Family

What are good test scores?

What are good test scores?

It’s a question I hear all the time: “I got _____ on the SAT. Is that good?” Everyone would like to know that their test scores are good. That they’re valuable, that they’re going to help a student get what she wants, like admission to a top-choice college or a scholarship. The problem, of course, is that none of us are quite sure what makes a test score “good.”

What I’d like to do today is go over all the ways I can think to answer that question, from the fairly objective to the completely dysfunctional. There are a lot of ways to think about your test scores.

Getting good advice from your family

Getting good advice from your family

I was a little surprised to read last week that the people who have the most influence on high school students' college decisions is their parents. (You can read the full Department of Education report here.) For an example of why I found that surprising, consider that a friend told me that the number one question his high schooler son asks him about college is "why do you keep talking to me about college?" But it also makes sense, because your parents have been talking to you about college, directly or indirectly, like it or not, a lot longer than anyone else has. Unless you're going to completely ignore your family and go straight to the second-largest influence, "myself," you can get the most wisdom from what your family says to you.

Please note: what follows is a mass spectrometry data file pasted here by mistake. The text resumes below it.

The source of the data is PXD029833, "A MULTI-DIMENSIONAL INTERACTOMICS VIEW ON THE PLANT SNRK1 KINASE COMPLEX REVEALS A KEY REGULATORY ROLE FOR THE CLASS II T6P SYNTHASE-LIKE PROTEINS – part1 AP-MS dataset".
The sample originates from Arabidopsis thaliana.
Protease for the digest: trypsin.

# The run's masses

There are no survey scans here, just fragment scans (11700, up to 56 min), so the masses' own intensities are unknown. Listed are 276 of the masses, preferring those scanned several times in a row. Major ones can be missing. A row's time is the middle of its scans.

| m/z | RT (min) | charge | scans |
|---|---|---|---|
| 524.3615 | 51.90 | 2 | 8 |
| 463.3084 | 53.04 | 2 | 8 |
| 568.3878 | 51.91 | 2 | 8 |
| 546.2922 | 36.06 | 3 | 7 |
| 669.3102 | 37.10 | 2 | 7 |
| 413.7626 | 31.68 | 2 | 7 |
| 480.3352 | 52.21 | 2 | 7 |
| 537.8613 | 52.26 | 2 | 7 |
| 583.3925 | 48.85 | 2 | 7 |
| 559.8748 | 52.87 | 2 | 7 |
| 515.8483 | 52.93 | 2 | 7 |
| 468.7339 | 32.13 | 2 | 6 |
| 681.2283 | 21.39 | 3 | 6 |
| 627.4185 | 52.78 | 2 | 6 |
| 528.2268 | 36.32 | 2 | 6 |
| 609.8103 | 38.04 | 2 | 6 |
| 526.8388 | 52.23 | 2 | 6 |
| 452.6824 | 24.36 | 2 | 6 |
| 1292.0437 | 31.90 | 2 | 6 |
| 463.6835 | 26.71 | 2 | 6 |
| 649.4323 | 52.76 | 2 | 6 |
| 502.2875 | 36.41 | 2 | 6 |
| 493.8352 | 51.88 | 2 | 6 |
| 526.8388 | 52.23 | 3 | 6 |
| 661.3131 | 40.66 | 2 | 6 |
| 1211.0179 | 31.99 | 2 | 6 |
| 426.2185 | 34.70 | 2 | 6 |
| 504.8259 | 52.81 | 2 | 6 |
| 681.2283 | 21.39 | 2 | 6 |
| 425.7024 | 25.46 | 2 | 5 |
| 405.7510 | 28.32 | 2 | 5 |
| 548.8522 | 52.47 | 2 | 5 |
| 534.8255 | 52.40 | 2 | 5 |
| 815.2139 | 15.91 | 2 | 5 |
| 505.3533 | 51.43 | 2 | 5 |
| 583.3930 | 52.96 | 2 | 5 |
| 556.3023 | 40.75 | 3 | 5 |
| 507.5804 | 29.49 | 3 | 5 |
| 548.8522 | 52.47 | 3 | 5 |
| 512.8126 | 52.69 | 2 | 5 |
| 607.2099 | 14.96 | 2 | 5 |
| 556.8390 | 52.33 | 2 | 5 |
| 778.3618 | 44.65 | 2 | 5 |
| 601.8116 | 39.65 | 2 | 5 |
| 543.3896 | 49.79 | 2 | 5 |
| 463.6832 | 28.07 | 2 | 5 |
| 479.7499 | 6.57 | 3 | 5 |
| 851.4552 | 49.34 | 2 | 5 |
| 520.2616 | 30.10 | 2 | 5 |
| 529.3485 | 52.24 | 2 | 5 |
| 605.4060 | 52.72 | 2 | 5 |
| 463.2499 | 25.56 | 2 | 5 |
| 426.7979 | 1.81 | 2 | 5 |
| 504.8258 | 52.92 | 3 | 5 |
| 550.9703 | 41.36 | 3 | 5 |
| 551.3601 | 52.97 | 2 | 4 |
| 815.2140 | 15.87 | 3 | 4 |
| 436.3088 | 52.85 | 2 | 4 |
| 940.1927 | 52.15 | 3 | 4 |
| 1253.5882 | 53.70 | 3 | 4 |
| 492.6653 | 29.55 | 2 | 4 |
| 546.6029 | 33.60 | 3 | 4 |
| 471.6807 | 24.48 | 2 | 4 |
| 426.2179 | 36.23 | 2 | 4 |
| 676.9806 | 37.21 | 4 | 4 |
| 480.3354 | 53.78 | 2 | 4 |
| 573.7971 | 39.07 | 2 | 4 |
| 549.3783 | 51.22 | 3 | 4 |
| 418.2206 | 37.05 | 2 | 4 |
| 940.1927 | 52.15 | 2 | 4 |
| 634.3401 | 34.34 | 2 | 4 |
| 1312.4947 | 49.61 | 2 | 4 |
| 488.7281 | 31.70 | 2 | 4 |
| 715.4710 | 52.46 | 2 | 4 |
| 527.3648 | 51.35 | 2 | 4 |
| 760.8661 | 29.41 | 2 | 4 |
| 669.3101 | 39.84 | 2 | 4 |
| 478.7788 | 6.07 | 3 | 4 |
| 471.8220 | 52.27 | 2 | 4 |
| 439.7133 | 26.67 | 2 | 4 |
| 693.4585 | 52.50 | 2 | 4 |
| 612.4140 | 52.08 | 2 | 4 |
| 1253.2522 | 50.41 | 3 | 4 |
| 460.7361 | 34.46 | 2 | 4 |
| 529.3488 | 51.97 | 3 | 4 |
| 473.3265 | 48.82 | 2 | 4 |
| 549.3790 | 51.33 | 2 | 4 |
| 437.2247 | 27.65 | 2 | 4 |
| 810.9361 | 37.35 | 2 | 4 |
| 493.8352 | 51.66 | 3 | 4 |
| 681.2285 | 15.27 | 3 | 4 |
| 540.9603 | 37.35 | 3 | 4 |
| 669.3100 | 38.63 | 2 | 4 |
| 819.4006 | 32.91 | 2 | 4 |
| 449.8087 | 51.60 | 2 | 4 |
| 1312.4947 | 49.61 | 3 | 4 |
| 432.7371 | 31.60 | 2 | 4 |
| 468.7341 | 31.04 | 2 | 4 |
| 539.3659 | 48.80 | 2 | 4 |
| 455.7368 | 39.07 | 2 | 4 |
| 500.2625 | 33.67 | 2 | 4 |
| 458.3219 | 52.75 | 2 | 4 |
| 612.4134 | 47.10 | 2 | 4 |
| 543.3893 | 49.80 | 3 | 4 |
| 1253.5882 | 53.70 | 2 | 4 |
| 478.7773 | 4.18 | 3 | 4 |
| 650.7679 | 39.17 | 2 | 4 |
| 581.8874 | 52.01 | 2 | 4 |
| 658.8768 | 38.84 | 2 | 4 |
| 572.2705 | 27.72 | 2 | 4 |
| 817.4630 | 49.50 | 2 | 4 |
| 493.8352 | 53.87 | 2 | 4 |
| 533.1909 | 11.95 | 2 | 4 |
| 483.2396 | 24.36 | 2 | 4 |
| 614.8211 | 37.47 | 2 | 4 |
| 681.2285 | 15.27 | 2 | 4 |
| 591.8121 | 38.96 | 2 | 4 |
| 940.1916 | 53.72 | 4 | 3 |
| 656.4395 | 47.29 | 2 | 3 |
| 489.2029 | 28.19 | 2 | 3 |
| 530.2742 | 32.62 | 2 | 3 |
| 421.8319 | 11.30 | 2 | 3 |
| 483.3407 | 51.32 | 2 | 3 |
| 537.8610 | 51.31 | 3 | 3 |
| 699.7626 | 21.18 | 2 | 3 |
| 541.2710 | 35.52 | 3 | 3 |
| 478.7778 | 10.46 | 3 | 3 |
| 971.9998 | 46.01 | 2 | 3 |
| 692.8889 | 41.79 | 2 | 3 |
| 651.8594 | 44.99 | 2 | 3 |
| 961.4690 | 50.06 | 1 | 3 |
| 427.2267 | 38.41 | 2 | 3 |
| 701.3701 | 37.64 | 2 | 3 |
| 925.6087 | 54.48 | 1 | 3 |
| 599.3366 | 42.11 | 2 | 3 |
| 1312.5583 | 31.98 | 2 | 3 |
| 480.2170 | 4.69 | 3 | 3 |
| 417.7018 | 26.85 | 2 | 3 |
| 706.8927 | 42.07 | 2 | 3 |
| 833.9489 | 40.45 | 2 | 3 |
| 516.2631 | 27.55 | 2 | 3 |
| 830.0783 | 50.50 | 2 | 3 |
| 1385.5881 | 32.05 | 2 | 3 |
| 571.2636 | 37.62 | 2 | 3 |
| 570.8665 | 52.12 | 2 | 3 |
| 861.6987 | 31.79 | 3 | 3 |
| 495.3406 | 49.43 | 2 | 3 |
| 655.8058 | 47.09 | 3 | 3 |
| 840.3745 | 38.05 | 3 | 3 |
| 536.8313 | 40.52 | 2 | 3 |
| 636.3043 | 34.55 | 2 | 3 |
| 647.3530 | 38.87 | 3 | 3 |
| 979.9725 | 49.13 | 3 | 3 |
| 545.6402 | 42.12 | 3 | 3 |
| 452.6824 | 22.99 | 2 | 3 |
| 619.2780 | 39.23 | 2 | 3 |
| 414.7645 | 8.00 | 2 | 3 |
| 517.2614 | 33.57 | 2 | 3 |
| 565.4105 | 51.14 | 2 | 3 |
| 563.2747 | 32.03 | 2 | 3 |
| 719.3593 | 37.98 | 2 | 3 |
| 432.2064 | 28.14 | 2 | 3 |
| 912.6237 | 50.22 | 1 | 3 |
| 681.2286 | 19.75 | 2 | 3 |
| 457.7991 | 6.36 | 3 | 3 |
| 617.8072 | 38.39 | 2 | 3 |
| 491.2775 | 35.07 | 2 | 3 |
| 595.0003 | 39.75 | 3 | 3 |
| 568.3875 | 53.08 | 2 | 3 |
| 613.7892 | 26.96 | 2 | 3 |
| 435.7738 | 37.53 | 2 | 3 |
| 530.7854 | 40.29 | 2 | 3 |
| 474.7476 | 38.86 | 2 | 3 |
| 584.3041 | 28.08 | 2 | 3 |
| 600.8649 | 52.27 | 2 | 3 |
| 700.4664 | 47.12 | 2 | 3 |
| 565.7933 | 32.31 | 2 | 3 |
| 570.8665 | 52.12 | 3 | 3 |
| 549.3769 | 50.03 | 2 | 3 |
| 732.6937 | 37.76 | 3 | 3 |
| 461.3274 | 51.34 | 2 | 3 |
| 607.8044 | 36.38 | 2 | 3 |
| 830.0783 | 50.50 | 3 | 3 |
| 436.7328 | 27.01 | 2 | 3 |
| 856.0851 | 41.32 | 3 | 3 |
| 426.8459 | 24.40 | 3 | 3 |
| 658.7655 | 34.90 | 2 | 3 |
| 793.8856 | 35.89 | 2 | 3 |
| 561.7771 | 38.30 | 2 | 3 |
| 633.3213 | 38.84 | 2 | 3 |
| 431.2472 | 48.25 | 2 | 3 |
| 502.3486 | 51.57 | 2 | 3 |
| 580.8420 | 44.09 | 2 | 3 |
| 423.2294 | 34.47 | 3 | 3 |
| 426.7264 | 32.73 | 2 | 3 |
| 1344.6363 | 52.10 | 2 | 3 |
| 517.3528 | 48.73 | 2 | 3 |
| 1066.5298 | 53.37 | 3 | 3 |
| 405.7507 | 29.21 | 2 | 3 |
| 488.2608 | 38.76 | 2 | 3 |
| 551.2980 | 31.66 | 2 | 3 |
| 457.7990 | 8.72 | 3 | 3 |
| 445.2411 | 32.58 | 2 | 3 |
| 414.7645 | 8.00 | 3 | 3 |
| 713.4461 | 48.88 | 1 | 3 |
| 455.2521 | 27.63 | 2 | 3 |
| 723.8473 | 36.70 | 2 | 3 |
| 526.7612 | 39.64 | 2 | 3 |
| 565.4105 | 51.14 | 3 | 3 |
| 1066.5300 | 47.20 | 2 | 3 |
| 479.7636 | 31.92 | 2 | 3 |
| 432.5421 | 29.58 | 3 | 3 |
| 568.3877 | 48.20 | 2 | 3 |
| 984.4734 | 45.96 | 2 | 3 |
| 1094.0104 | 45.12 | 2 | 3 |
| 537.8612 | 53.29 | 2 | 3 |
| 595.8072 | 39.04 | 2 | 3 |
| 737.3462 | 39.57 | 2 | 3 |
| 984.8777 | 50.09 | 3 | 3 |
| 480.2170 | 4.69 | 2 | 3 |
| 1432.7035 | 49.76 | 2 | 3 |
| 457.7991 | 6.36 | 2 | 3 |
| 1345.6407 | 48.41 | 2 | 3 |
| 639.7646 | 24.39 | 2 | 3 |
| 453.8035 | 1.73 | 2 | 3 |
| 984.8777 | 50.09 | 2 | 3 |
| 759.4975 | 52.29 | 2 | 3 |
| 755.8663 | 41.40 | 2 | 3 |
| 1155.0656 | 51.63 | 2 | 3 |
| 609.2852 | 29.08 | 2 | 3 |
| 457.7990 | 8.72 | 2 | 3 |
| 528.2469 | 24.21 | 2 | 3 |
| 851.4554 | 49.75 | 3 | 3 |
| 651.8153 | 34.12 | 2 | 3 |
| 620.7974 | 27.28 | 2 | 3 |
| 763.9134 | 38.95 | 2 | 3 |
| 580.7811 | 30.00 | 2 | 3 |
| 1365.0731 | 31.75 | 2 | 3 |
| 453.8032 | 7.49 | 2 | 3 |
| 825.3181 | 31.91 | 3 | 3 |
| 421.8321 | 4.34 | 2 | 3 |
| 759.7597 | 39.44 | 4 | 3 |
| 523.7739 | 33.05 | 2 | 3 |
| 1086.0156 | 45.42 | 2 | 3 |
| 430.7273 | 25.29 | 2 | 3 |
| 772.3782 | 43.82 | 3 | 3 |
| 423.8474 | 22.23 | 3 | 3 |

Are people afraid of the University of Chicago?

Are people afraid of the University of Chicago?

I visited New York City over Thanksgiving with extended family. It was a fantastically fun and relaxing trip. On top of all the lights and crowds and excitement, something else really caught my attention. Standing in line one night, I overheard someone in my group say that there has been a 20% decrease in applications to the University of Chicago over the past five years. It has to do, he said, with the growing violence in Chicago. People are scared to go there. (I checked with my wife, and she heard the same thing I did.) My immediate thought was that there is no way there's been a decrease like that to such a prestigious school, no matter what the news reports say about Chicago. But I didn't have any evidence for my argument. And I'd only met this guy, who is really nice and really smart, a few hours earlier. And it's the holidays. So I let it go...

...but I couldn't let it go. This week I did a bit of investigating to learn more about applications and crime near U Chicago. And it turns out he's right. Kind of. 

Getting the support you need in college

Getting the support you need in college

More and more high school programs are focused on getting students through college, not just to college. About 10 years ago, some of the major charter school networks made college graduation a goal.  Posse has been around since the late 1980s. College Possible has been doing their thing since 2000. What wisdom can you gain from these success-through-college programs even if you're not a part of them?

Your parents' fears and wishes

Your parents' fears and wishes

Welcome to the new year and a semester!

If you're a senior, you've likely already sent off most or all of your applications. That means you probably have at least a little bit of anxiety about how things are going to turn out.

As a way to put that stress and anxiety into some greater context, please talk to your family about their fears and hopes about your academic future.